Matthew Arnold, W. T. Stead, and the Pall Mall Gazette: ‘New Journalism’ and the role of religious difference

Philip March
Birkbeck, London

This paper offers an alternative reading of the evolution of the term ‘New Journalism’. Significantly, it also explores the influence of religious difference in the debate between Matthew Arnold and the journalist W. T. Stead over this innovatory press development. Arnold’s May 1887 essay ‘Up to Easter’ is conventionally cited in critical literature as the location of the first appearance of the term ‘New Journalism’. Academics have consequently largely focused on Arnold’s condemnation of Stead’s management of the Pall Mall Gazette and the influence of New Journalism’s technological advances, brighter style of writing, cleaner layout, sensationalist content and growing commercialism.

I argue that this oppositional pairing of Arnold and Stead has remained a prominent feature of academic writing on New Journalism. Such antagonistic positioning has provided a convenient way in which to locate and explore the colliding cultural and political forces of late Victorian Britain.

However, this fashioning of the Arnold-Stead debate has overshadowed, perhaps, the most important element, that represented by religious difference. For Arnold and Stead clashed through the antagonistic forces of the Church of England and Protestant Nonconformity in which the Christian religion represented for both men the fundamental driving force required for all effective educational, political, and social development. In Arnold’s view, however, both the New Journalism and the new democracy were ‘feather-brained’. More contentiously, Arnold attacked the Pall Mall for its unwillingness to state the truth and to correct error in its reporting.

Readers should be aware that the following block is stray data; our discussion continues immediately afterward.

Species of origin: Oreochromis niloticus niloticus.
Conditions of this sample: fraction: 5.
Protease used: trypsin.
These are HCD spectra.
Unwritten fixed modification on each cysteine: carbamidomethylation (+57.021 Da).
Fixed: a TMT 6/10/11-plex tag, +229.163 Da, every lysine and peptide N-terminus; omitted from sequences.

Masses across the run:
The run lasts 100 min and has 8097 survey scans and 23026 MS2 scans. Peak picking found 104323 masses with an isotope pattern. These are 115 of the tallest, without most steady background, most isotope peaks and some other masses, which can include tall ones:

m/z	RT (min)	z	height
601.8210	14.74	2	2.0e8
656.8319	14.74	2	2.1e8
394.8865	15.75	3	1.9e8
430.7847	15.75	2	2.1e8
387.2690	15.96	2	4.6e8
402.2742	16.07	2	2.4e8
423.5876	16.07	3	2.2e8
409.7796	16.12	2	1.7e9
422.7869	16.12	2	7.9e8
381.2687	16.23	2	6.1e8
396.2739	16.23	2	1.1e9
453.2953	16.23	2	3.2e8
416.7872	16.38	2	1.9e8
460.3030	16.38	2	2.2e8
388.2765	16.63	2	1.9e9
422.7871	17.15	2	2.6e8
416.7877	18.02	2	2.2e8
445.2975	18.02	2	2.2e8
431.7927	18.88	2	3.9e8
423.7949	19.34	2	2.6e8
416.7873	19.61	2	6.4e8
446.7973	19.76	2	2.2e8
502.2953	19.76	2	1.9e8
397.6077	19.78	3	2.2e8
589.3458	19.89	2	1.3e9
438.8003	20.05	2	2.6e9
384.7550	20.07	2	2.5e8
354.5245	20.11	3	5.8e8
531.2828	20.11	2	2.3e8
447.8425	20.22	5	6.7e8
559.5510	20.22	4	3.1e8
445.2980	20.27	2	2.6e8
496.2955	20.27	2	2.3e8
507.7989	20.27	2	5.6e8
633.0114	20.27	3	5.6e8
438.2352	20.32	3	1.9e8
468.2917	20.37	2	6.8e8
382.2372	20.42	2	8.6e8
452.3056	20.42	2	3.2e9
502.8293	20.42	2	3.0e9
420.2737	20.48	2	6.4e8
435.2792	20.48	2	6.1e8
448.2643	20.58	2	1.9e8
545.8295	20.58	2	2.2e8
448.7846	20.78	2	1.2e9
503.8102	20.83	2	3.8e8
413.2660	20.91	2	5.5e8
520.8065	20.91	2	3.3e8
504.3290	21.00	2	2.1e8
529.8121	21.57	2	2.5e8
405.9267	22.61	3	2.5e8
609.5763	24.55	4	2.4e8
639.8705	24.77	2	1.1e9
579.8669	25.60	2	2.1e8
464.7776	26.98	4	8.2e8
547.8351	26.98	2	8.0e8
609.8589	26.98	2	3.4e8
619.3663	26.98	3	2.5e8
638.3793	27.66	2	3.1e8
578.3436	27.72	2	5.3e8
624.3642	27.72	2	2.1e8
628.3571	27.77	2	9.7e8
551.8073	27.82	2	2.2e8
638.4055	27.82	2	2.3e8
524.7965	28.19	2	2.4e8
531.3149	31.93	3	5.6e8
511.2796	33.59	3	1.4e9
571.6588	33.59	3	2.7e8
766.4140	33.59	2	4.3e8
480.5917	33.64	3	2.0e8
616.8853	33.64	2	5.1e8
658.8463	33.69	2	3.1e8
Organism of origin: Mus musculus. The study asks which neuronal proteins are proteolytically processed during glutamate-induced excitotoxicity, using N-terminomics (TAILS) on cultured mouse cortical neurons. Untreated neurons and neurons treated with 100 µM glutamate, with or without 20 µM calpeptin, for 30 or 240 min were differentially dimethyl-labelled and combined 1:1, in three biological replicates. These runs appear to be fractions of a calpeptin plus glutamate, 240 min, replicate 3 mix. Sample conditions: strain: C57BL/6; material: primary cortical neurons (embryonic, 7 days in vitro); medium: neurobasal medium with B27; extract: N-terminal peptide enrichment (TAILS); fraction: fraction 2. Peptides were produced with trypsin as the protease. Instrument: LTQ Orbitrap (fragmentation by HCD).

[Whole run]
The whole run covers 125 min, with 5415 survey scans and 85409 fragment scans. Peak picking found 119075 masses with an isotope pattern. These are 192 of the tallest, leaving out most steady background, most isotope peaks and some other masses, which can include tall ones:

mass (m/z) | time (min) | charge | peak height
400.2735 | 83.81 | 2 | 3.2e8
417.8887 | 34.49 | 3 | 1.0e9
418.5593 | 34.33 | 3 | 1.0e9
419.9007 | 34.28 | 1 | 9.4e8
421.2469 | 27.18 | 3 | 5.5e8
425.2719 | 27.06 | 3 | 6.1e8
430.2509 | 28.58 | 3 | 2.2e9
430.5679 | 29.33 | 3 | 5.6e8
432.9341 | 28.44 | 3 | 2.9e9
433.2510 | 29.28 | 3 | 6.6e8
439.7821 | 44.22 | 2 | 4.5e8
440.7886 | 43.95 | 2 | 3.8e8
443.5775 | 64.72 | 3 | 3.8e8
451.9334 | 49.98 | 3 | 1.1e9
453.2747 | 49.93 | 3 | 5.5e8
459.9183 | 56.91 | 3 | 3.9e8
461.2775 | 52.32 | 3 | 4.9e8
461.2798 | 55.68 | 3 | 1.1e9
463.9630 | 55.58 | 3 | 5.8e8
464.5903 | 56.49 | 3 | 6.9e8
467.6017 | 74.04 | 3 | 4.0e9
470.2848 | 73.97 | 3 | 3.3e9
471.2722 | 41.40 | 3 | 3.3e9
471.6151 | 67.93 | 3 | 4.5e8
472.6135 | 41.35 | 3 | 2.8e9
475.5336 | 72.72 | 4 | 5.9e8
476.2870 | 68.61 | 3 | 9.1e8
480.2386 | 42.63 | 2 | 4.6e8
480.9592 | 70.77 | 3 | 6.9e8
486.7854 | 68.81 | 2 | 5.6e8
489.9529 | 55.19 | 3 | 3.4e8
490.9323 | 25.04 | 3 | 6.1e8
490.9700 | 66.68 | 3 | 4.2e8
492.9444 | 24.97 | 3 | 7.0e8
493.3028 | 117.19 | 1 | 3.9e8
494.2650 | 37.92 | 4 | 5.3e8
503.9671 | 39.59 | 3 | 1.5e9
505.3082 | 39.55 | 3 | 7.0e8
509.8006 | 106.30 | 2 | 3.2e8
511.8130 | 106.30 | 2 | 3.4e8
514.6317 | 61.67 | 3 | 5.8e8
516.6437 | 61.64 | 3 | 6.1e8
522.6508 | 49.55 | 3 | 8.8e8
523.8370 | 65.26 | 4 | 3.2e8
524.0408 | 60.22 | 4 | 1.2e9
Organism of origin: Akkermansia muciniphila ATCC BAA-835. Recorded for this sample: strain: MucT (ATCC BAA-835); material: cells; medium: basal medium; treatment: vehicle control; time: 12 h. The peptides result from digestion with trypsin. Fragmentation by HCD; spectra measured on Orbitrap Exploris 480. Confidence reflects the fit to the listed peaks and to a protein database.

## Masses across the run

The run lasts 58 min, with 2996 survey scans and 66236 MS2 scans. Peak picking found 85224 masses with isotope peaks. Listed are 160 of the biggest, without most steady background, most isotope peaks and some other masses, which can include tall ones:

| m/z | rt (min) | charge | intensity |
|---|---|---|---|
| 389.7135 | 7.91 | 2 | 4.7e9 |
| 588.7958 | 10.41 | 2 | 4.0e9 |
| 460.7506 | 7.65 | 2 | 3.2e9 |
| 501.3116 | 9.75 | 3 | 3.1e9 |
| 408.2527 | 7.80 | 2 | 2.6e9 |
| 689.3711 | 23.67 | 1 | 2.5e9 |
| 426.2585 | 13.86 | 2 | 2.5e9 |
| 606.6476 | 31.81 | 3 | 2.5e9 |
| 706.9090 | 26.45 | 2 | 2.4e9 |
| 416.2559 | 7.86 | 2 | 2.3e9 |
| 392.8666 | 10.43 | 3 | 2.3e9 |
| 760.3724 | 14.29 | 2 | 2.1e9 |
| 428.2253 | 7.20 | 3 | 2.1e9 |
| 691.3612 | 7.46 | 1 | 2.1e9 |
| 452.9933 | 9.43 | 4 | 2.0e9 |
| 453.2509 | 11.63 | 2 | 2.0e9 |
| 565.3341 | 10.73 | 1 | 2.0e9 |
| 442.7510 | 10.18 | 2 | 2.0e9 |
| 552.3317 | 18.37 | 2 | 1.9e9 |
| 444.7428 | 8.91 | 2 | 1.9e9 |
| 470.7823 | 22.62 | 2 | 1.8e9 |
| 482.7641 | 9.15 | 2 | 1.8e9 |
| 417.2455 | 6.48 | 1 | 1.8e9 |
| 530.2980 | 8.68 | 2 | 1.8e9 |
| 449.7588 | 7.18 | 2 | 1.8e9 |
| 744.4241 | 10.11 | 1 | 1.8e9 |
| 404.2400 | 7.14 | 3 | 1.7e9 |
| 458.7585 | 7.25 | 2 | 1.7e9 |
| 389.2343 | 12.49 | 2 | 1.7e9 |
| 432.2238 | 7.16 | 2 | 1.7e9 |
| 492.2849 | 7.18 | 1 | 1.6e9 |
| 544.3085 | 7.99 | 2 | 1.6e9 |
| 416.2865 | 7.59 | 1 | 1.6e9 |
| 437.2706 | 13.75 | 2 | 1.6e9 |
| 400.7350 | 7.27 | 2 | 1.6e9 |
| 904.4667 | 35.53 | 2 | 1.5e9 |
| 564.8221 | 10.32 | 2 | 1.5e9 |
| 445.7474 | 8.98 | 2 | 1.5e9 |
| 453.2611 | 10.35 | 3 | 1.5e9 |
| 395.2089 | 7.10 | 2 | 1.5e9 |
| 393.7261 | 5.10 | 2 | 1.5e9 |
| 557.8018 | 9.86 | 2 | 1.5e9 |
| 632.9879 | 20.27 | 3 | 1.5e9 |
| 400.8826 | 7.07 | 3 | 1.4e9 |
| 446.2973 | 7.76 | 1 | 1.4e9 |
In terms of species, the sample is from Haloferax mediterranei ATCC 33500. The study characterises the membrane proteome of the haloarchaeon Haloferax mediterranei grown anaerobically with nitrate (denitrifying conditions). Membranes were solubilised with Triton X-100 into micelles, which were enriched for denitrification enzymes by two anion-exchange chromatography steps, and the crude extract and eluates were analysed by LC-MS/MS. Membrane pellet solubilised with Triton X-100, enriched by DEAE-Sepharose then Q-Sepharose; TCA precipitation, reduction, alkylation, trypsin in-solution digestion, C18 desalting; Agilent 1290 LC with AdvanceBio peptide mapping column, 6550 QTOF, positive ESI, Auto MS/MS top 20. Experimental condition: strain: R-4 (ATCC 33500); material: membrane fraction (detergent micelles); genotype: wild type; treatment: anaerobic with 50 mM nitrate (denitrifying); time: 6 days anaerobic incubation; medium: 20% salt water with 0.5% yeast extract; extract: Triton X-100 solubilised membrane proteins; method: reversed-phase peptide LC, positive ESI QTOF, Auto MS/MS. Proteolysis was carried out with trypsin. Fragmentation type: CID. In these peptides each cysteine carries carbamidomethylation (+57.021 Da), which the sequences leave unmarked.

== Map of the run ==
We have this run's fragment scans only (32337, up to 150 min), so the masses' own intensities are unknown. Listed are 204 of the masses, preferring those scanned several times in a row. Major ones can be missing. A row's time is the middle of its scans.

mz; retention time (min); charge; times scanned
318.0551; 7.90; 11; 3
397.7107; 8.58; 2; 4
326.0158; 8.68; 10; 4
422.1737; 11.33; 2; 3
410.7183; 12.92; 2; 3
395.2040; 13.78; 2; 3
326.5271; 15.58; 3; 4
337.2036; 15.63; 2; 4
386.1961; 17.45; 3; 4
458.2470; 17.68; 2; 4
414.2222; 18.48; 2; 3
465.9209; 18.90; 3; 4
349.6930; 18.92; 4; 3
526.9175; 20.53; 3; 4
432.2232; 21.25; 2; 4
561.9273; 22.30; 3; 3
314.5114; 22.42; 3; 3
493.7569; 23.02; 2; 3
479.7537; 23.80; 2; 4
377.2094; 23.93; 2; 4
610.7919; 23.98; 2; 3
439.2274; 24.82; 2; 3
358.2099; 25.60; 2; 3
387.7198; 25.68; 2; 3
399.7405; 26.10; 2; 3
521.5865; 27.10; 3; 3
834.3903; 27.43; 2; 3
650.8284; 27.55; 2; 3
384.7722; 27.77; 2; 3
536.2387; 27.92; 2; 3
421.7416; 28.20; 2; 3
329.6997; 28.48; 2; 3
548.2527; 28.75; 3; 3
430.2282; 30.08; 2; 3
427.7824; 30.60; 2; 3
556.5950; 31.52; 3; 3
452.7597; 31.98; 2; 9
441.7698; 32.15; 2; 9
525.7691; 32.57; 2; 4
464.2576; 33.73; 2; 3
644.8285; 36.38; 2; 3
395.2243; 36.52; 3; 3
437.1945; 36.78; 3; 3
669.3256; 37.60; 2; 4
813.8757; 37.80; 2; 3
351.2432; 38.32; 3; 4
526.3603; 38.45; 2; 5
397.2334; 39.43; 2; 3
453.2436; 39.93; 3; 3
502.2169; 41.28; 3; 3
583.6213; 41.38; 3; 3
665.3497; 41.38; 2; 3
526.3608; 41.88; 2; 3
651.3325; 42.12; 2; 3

‘New Journalism’ was, however, a phrase shaped from two previous skirmishes in print between the Pall Mall and its critics. The initial salvo was launched in May 1880 as a direct consequence of the unexpected general election victory of Gladstone and the Liberal Party. Frederick Greenwood, founding editor of the Pall Mall in 1865 and a High Liberal resigned as the paper underwent an abrupt change of political direction in favour of the Gladstone government. The second attack came in June 1884 from Edmund Yates, the founding editor of the weekly World. Yates’s criticisms foresaw those that Arnold would make three years later.

An active and traceable religious engagement lay at the heart of the disagreement over New Journalism. While Arnold concentrated upon the ‘sweetness and light’ of the best of English culture, Stead’s Nonconformity brought with it an evangelising force, scope for social agitation, and the promotion of moral revivalism. Arnold’s preference for a detached equanimity was infused with the poetry of Christianity and rejected Stead’s noisy plain-speaking and Nonconformist values.

Newspapers and Periodicals in Britain and Ireland from 1800 to 1900